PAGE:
20 year-old Leo Flood is an artist, but their canvas isn’t the traditional kind. Separating makeup from its feminine stereotypes and rather using it as a form of gender- and self-expression, Leo creates bright, colorful looks that are as unique as they are eye-catching. I spoke to Leo about how they got their start in makeup and how the art has had an impact on them ever since. More of their work can be found on Instagram @makeupbylleo

Credit: Leo Flood

Q: Tell me about the first time you tried a makeup look—what was that experience like? What made you decide to keep going with it?

A: I started practicing makeup when I was in 6th grade around the time YouTube makeup channels picked up, and YouTube in general was a huge part of the common culture. My first “looks” weren’t really looks because I was developing the skills I needed to do more intricate things like what I do now. Nonetheless, I loved playing with makeup, so even though those looks may not have been the best, I continued and slowly improved. My favorite youtubers—like Michelle Phan, Promise Phan, and Kandee Johnson—propelled me to keep going. I wanted to be like them. 

Q: Where do you draw inspiration from?

A: I love graphic liner, intricate patterns, costumey/themed looks, and disco-shimmer everything. When I sit down to do my makeup, I never use reference photos or anything super concrete to help. I kind of just start and see where it takes me. Sometimes I’m wearing a piece of clothing that really sparks an image for me, and I create a look based off of that. Sometimes I pick a random palette in my makeup drawer when I’m stumped and decide to just roll with it. As for other makeup artists, I don’t think I presently have any influences. Other artists inspired me more when I was a pre-teen and I didn’t understand my face or how to do simple techniques like winged eyeliner. Now that I have excelled and perfected my skills, I exist as an artist independent of those influences, which is really beautiful to me. I have my own style, as random as it sometimes is. I’ve detached from heavily following other artists (though I still love them in passing!) and have finally developed my own unique style.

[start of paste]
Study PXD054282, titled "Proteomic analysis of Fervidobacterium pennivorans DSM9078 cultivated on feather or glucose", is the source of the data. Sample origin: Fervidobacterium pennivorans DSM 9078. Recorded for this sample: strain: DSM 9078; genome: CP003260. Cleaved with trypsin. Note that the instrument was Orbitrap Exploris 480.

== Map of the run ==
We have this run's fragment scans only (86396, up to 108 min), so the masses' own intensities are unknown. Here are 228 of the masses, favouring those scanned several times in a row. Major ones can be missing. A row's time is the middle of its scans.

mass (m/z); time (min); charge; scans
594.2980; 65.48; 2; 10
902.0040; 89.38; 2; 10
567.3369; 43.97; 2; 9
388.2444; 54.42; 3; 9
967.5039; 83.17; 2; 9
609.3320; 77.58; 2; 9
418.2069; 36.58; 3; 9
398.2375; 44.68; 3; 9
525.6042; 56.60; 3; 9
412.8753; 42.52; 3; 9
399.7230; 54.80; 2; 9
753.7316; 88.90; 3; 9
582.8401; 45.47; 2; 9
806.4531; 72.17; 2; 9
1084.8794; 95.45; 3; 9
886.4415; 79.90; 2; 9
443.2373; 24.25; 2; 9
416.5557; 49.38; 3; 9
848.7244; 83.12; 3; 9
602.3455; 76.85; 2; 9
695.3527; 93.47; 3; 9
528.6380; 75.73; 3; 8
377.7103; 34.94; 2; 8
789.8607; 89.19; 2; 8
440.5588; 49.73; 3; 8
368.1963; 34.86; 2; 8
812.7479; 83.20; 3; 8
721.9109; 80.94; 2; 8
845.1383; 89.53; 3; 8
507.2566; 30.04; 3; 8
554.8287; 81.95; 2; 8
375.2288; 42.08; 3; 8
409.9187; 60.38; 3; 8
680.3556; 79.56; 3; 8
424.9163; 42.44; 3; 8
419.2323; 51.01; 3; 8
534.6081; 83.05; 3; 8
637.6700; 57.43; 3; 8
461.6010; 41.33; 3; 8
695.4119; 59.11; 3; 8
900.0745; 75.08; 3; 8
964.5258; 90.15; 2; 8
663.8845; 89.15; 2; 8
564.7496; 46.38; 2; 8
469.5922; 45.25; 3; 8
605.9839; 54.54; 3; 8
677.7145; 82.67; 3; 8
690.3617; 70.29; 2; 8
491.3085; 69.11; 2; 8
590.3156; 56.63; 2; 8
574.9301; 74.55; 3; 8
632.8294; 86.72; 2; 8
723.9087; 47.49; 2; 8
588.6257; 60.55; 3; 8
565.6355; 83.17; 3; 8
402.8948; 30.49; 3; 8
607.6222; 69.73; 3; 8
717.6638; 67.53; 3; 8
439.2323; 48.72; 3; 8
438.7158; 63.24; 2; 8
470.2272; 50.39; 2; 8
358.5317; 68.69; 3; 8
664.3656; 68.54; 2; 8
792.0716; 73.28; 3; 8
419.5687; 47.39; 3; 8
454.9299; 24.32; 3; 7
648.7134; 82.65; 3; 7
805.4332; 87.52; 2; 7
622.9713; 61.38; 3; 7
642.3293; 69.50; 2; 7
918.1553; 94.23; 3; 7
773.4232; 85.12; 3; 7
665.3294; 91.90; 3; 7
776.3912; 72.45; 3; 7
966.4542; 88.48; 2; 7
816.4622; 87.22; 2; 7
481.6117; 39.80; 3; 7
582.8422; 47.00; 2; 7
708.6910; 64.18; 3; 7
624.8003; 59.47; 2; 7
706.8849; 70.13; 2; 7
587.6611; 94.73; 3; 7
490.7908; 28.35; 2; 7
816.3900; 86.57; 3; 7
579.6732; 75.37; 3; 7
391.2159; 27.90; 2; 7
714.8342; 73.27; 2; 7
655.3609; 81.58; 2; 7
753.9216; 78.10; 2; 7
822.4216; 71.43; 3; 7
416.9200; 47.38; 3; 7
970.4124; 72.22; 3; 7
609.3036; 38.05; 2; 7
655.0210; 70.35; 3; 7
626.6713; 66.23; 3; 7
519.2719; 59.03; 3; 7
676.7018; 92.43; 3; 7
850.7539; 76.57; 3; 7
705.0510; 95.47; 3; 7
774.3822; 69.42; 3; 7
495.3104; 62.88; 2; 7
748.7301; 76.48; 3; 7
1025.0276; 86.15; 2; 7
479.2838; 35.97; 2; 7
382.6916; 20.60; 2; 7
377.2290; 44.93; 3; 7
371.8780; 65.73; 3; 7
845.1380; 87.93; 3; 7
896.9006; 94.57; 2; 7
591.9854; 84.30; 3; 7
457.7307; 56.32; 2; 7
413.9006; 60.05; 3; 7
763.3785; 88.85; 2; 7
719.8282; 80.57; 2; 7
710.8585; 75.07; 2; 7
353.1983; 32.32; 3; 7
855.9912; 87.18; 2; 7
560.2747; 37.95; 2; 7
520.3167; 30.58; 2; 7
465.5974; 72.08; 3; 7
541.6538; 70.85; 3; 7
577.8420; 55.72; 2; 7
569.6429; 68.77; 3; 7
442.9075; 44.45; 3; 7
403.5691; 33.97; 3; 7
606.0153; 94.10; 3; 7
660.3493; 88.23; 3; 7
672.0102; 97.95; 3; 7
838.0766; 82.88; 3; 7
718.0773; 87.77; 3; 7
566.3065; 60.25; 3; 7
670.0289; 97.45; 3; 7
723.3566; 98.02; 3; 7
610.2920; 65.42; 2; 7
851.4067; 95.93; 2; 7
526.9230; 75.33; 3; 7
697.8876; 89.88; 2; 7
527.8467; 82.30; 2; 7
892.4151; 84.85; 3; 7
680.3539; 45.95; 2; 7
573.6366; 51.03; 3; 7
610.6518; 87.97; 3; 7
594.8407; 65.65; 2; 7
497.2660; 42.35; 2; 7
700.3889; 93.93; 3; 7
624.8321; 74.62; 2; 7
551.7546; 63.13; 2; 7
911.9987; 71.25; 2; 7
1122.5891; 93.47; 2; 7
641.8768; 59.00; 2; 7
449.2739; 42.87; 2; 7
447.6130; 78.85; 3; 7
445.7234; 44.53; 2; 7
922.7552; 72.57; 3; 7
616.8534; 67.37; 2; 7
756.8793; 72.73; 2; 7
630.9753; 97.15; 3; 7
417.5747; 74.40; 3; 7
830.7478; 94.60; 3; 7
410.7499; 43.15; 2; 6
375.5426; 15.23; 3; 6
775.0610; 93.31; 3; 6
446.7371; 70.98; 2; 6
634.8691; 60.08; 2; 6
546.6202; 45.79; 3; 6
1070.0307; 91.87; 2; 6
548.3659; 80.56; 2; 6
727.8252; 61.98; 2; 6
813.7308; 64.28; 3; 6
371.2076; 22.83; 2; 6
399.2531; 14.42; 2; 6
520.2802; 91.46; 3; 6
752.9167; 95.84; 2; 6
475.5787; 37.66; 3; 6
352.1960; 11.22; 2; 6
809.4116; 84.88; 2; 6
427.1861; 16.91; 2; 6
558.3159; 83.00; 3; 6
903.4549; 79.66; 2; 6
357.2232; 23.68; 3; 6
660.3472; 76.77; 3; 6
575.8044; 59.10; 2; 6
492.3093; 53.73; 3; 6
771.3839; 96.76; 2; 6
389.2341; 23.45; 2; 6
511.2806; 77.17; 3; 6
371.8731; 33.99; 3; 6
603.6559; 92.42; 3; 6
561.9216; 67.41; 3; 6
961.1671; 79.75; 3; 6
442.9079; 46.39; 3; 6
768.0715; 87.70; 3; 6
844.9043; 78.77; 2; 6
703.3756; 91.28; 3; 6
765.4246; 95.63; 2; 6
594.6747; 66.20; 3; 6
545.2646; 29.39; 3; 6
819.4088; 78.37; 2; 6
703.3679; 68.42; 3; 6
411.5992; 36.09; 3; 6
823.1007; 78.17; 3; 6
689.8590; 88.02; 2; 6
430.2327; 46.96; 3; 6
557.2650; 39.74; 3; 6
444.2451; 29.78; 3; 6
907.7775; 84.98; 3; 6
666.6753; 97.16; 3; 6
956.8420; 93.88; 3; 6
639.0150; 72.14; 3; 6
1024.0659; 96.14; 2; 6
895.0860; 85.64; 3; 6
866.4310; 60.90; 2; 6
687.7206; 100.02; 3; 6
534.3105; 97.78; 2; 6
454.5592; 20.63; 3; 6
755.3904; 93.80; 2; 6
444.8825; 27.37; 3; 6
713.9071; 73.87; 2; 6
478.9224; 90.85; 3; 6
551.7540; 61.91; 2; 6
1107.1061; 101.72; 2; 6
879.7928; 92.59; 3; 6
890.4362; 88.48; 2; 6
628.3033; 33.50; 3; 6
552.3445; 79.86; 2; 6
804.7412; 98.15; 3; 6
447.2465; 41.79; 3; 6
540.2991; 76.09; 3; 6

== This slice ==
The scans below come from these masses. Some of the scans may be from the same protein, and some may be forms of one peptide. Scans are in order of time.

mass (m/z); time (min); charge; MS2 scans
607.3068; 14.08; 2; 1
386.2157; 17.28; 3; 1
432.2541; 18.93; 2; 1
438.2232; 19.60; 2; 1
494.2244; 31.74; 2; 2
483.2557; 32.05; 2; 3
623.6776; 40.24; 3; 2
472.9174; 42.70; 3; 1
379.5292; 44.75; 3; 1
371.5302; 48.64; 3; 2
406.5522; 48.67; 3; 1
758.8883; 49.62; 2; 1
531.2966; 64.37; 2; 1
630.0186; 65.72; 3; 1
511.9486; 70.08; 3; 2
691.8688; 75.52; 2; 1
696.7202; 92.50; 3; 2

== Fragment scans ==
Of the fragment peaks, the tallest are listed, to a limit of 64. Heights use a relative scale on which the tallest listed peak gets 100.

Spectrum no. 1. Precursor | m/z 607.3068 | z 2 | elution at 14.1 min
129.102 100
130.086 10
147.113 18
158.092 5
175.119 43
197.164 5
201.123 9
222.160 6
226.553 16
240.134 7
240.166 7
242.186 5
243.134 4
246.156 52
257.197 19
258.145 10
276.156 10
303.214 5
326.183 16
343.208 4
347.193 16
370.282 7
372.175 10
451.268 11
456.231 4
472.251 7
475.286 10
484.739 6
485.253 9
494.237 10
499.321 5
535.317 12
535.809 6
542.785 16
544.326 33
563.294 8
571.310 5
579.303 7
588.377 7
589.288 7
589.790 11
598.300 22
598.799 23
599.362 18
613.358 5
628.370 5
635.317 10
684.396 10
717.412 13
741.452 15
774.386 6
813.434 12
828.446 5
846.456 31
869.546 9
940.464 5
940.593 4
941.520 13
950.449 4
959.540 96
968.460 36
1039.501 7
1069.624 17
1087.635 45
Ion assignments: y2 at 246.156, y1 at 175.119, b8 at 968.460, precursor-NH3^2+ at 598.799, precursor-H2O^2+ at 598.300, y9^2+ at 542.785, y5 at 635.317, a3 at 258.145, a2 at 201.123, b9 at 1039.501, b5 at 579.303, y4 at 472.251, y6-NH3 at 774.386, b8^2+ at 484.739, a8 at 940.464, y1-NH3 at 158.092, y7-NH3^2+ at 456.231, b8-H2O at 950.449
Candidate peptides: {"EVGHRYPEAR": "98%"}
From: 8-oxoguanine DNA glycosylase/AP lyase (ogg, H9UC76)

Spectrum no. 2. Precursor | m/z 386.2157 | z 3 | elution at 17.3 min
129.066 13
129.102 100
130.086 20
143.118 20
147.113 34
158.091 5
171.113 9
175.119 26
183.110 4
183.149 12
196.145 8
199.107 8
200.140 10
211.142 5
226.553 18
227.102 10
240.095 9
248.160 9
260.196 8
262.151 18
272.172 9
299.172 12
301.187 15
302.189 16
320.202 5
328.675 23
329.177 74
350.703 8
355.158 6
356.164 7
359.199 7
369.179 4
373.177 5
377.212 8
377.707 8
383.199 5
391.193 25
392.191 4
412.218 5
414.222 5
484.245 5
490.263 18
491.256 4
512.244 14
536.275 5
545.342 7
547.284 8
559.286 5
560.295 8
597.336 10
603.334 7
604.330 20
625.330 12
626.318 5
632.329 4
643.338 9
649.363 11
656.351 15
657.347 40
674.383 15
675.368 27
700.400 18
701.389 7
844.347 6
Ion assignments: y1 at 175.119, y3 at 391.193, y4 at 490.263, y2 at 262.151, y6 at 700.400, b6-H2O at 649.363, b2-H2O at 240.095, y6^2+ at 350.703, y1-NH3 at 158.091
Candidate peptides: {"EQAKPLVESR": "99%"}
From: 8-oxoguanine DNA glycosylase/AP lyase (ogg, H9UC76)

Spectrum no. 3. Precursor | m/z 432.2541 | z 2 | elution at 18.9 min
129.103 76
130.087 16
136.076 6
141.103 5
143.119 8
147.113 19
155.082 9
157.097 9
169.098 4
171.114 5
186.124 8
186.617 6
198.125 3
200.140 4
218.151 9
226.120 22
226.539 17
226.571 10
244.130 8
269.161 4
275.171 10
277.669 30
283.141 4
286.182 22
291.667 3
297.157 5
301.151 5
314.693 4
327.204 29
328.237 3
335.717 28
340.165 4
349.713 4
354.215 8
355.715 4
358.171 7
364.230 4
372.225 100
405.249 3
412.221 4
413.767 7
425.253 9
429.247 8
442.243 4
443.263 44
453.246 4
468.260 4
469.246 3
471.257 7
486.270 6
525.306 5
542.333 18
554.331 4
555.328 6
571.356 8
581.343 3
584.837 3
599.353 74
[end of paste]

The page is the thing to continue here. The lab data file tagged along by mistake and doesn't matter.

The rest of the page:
Credit: Leo Flood

Q: What draws you to makeup as an art form? Do you practice any other forms of art (writing, drawing, painting, photography, etc)?

A: Makeup as an art medium is so unique compared to painting or writing, which are things I enjoy as well. Makeup is transformation. It is wearable art. It has the ability to literally travel with the artist—to exude life in the short time it exists. I think the temporality of makeup as an art form continuously intrigues me. I create makeup art on a reusable canvas—my own face. I’ve probably had upwards of a thousand uniquely different makeup looks on my face, and I’m only twenty. It becomes a part of you for a day, or in my case, for life. Makeup is also extremely therapeutic. You sit down for an hour with yourself. Makeup has allowed me a lot of alone time. It has forced me to sit down and reflect, to focus, and I think I cherish that time with myself more and more as I get older. 

Q: How has makeup impacted your relationship with yourself and those around you?